'Sex Shop' by Paul Seawright was on show in the Galerie du Jour, Paris, November 1996
Review by Paul McNally
Paul Seawright's present work is shown as part of an untitled group exhibition at the Kerlin Gallery, Dublin. He is the only artist represented working with photography as a medium for the exploration of environments and the politics of inhabiting them. This is what Paul Seawright does, his fascination is the human space and the history of people who have occupied it. An especial fascination are those involved in areas or actions of society that will divide and partition people (the viewer?) by the nature of their own morality.
Through this set of photographs we experience emptied spaces devoid of inhabitants in an area that appears both public (utilitarian) yet intimate (decorative). The nature of the show means we are unable to deal with a set of photographs as an neutral representation of a space. They could appear in a colour supplement to many British newspapers but they have size (around a metre square) which is almost life scale and there are 5 placed in a horizontal. You must treat them installationally and physically or risk not dealing with them properly. They are the first works you see as you enter the show and you position yourself physically at (if not in) the environments. The other artists exhibiting use the spaces installationally rather than in a pictorial style. Ronan McCrea's bus shelter like structure of wood in the corner of the gallery which defeats the spectators attempts to view the source of red light which illuminates the wall behind. Daphne Wright's forest of false trees 'Lots of wives II' fills a width and depth of the gallery which prevents free movement through the whole space and Phelan/McLoughlin's sound and text (Morse code) installation physically takes over the gallery with it's soundspace.
These colour photographs have an aesthetic blandness, they ostensibly show curtains in a dark harshly illuminated environment (possibly due to the use of flash) whilst there is still the impression of a 40 watt bulb illuminating a much too large space. This has associations with environments like football stadiums, working men's clubs, prisons and other institutions that have strong histories of male involvement or dominance. The spaces are uncomfortable, harsh and in some way unclean, if not actually dirty, they convey an attitude of filth, and a constant and unrelenting moralism that is impossible to escape.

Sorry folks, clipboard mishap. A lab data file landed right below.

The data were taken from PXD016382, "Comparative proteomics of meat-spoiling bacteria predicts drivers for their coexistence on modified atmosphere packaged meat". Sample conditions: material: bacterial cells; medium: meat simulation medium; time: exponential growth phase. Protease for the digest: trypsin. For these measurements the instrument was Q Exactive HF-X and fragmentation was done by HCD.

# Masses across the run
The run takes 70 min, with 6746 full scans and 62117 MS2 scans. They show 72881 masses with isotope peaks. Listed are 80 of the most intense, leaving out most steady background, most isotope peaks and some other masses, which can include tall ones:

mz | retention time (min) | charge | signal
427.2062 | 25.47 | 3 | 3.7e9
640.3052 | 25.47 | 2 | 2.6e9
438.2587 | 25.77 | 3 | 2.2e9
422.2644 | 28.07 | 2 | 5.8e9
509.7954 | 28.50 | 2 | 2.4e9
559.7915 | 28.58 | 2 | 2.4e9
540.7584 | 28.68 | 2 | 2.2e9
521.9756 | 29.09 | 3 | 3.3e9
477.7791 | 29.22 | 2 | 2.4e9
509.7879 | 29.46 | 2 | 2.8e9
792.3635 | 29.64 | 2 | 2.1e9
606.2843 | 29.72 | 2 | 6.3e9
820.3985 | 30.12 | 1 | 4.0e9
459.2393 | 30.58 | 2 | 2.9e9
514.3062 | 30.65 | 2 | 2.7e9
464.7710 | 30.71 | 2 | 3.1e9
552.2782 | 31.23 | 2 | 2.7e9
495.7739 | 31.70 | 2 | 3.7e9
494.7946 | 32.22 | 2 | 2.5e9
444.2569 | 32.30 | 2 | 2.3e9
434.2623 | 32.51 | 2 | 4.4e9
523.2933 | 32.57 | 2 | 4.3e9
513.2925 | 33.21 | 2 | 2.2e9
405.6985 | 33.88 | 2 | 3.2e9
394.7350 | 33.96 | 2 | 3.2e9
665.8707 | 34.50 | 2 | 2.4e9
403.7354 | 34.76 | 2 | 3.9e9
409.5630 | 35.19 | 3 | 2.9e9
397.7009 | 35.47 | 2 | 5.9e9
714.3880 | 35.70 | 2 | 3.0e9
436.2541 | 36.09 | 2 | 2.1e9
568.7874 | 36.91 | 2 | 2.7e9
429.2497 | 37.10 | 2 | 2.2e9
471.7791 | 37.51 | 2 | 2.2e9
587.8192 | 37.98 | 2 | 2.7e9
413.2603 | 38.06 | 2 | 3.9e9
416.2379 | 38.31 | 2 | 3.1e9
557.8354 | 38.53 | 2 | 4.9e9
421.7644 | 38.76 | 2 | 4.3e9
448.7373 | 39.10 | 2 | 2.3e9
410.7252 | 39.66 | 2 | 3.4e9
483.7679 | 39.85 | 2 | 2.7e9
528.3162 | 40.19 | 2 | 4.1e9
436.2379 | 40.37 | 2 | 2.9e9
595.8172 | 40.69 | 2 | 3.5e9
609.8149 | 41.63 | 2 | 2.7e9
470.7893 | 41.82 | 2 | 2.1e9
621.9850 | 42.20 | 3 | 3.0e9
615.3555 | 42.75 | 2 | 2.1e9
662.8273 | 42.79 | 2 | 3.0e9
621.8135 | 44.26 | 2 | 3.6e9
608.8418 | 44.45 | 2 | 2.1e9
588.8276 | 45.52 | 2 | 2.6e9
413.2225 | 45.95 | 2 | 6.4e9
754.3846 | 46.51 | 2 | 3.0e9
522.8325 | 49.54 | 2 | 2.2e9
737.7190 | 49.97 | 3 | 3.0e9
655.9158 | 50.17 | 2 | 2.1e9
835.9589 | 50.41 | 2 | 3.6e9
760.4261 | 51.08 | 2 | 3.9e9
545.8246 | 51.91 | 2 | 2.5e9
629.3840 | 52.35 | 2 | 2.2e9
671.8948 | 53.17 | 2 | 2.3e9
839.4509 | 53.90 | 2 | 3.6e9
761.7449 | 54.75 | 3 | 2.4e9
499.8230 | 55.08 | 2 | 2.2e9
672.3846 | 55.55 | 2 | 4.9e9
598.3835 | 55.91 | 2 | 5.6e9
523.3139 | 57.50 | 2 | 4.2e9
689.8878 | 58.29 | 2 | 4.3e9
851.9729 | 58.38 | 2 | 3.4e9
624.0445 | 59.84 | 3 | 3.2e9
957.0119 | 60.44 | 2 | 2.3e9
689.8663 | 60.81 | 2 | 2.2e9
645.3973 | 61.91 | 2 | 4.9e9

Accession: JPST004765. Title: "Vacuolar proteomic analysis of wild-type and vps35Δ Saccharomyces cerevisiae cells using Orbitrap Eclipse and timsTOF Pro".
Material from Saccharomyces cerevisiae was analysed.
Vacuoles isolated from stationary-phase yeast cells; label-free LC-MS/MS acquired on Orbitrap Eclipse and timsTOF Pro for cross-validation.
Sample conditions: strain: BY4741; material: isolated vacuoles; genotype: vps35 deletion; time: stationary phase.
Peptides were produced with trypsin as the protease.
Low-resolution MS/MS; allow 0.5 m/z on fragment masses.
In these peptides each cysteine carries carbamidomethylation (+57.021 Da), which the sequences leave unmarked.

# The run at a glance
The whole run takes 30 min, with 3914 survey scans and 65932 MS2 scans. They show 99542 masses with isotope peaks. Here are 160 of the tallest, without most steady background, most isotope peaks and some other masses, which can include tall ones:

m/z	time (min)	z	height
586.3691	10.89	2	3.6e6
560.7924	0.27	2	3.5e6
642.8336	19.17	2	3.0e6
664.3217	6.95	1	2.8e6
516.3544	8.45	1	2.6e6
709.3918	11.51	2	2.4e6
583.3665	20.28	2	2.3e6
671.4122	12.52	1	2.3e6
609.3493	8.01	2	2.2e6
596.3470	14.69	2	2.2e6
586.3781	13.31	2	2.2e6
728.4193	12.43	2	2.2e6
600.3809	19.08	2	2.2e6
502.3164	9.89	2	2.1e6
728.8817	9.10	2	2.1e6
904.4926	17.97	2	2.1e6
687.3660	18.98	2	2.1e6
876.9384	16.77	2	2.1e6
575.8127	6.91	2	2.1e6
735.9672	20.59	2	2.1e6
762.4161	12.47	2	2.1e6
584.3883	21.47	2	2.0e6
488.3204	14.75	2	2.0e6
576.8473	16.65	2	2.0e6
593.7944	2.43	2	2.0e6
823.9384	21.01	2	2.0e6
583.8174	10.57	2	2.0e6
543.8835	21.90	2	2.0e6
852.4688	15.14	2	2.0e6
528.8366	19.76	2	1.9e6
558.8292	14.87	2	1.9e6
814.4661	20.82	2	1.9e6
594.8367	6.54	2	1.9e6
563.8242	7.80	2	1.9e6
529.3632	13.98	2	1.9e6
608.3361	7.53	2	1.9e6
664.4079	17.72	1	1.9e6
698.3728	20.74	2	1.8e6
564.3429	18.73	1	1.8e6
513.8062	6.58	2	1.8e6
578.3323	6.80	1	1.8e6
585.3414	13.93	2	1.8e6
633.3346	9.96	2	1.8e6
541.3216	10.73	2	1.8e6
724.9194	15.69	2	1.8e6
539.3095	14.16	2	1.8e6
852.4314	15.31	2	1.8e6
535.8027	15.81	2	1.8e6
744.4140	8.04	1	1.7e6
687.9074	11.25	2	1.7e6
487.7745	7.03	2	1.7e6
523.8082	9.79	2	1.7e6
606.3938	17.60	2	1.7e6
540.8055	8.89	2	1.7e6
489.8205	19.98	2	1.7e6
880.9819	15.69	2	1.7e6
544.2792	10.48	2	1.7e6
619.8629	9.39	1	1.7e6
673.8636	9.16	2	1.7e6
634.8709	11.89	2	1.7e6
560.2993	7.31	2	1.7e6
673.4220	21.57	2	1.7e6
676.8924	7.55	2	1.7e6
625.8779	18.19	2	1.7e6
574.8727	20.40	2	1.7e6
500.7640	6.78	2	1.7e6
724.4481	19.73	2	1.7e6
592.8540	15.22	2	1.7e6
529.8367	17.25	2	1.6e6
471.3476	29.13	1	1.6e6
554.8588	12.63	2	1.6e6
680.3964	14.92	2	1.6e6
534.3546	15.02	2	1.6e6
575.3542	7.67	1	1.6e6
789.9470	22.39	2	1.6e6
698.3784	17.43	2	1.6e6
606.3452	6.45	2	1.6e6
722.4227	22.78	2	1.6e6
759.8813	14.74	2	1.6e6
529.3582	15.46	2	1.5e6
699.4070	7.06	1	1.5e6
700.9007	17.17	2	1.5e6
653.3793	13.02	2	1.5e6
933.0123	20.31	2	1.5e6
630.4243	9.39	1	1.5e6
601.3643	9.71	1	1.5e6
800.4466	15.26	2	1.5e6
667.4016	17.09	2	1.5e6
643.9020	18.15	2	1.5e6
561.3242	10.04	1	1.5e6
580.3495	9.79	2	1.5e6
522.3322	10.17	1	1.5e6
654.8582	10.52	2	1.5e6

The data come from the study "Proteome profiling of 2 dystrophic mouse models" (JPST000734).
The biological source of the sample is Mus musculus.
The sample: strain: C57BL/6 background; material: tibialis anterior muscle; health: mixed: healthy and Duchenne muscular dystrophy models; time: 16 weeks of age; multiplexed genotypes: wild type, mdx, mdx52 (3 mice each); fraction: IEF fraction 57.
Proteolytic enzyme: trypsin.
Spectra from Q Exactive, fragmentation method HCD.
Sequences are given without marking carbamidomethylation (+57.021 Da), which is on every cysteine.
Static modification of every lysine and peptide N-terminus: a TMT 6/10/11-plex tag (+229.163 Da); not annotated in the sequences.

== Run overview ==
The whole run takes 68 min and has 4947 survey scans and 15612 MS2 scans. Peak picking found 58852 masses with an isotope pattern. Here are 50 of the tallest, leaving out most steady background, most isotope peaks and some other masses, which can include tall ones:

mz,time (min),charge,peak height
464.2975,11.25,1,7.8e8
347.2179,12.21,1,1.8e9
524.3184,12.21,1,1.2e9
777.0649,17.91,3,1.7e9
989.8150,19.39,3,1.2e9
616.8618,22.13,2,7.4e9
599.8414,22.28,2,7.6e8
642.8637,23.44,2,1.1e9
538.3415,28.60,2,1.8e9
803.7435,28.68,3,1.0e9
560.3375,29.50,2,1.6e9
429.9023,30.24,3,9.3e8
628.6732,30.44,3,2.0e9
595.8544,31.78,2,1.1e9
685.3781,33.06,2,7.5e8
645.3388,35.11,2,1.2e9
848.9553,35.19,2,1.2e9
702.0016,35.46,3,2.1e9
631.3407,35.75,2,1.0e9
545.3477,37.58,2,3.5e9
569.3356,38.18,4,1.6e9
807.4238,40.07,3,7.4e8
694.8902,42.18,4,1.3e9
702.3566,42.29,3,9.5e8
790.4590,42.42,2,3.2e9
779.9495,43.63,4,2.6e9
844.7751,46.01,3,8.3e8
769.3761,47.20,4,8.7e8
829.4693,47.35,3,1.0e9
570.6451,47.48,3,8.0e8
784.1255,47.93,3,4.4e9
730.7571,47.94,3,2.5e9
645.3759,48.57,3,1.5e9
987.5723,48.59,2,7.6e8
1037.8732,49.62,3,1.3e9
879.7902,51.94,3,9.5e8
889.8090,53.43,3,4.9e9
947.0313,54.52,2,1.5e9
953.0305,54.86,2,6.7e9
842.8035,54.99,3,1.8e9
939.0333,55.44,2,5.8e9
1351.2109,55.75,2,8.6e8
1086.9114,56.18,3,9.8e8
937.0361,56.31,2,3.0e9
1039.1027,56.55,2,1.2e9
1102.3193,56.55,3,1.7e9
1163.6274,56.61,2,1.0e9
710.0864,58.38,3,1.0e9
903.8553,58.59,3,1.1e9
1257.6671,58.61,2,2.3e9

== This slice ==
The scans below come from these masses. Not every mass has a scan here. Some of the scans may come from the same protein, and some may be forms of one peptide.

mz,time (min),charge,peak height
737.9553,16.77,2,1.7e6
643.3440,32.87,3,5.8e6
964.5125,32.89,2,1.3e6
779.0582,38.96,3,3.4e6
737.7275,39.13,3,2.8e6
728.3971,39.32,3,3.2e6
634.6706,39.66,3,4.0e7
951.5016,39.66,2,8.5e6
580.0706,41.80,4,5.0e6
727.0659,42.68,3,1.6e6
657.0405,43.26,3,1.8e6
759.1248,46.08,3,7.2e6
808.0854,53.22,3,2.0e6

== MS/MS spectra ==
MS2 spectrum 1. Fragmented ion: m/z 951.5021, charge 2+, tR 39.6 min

The hint of human existence is a constant allusion. The shabbiness of the curtains is emphasised by their once decorative nature. Some appear to have had a domestic past life they are palm tree prints or red velvet others look as if they were once a heavy duty PVC carpet. The quality of the interiors will be familiar to anyone who has seen 'Inside Information', the haunting claustrophobia of a taboo environment, the sense of things being 'vaguely familiar'. The knowledge that all is not well starts to take hold.
Depending on which side you start from you get to the porn-video cases sooner or later. They say 'gang-bang', they show a tiny picture on the side depicting some unclothed figures. I came to this part of the work after most of the other pieces and it's the only definite 'proof' we have for all those suspicions raised but not articulated fully. The man's shoe showing from beneath the curtain, the squalor, that suspicion of the environment- we can't even trust a representation of the place, never mind actually visiting it.
We see Paul Seawright's continuing exploration of male institutions and environments. He has a theme running through his work: our attention to peripheral detail is precisely what informs us of our environment, to it's physicalities and it's culture; observing the minutiae of our exterior world will inform our interior selves. However the sense of humanity present in 'Sectarian Murder' is perhaps lacking in this work, and the neutrality of the photographer that worked for 'Inside Information' appears as indecision. All the elements are present for a good work, and the installation is interesting and bold, but it fails to spark the contentiousness possible for such a highly charged subject.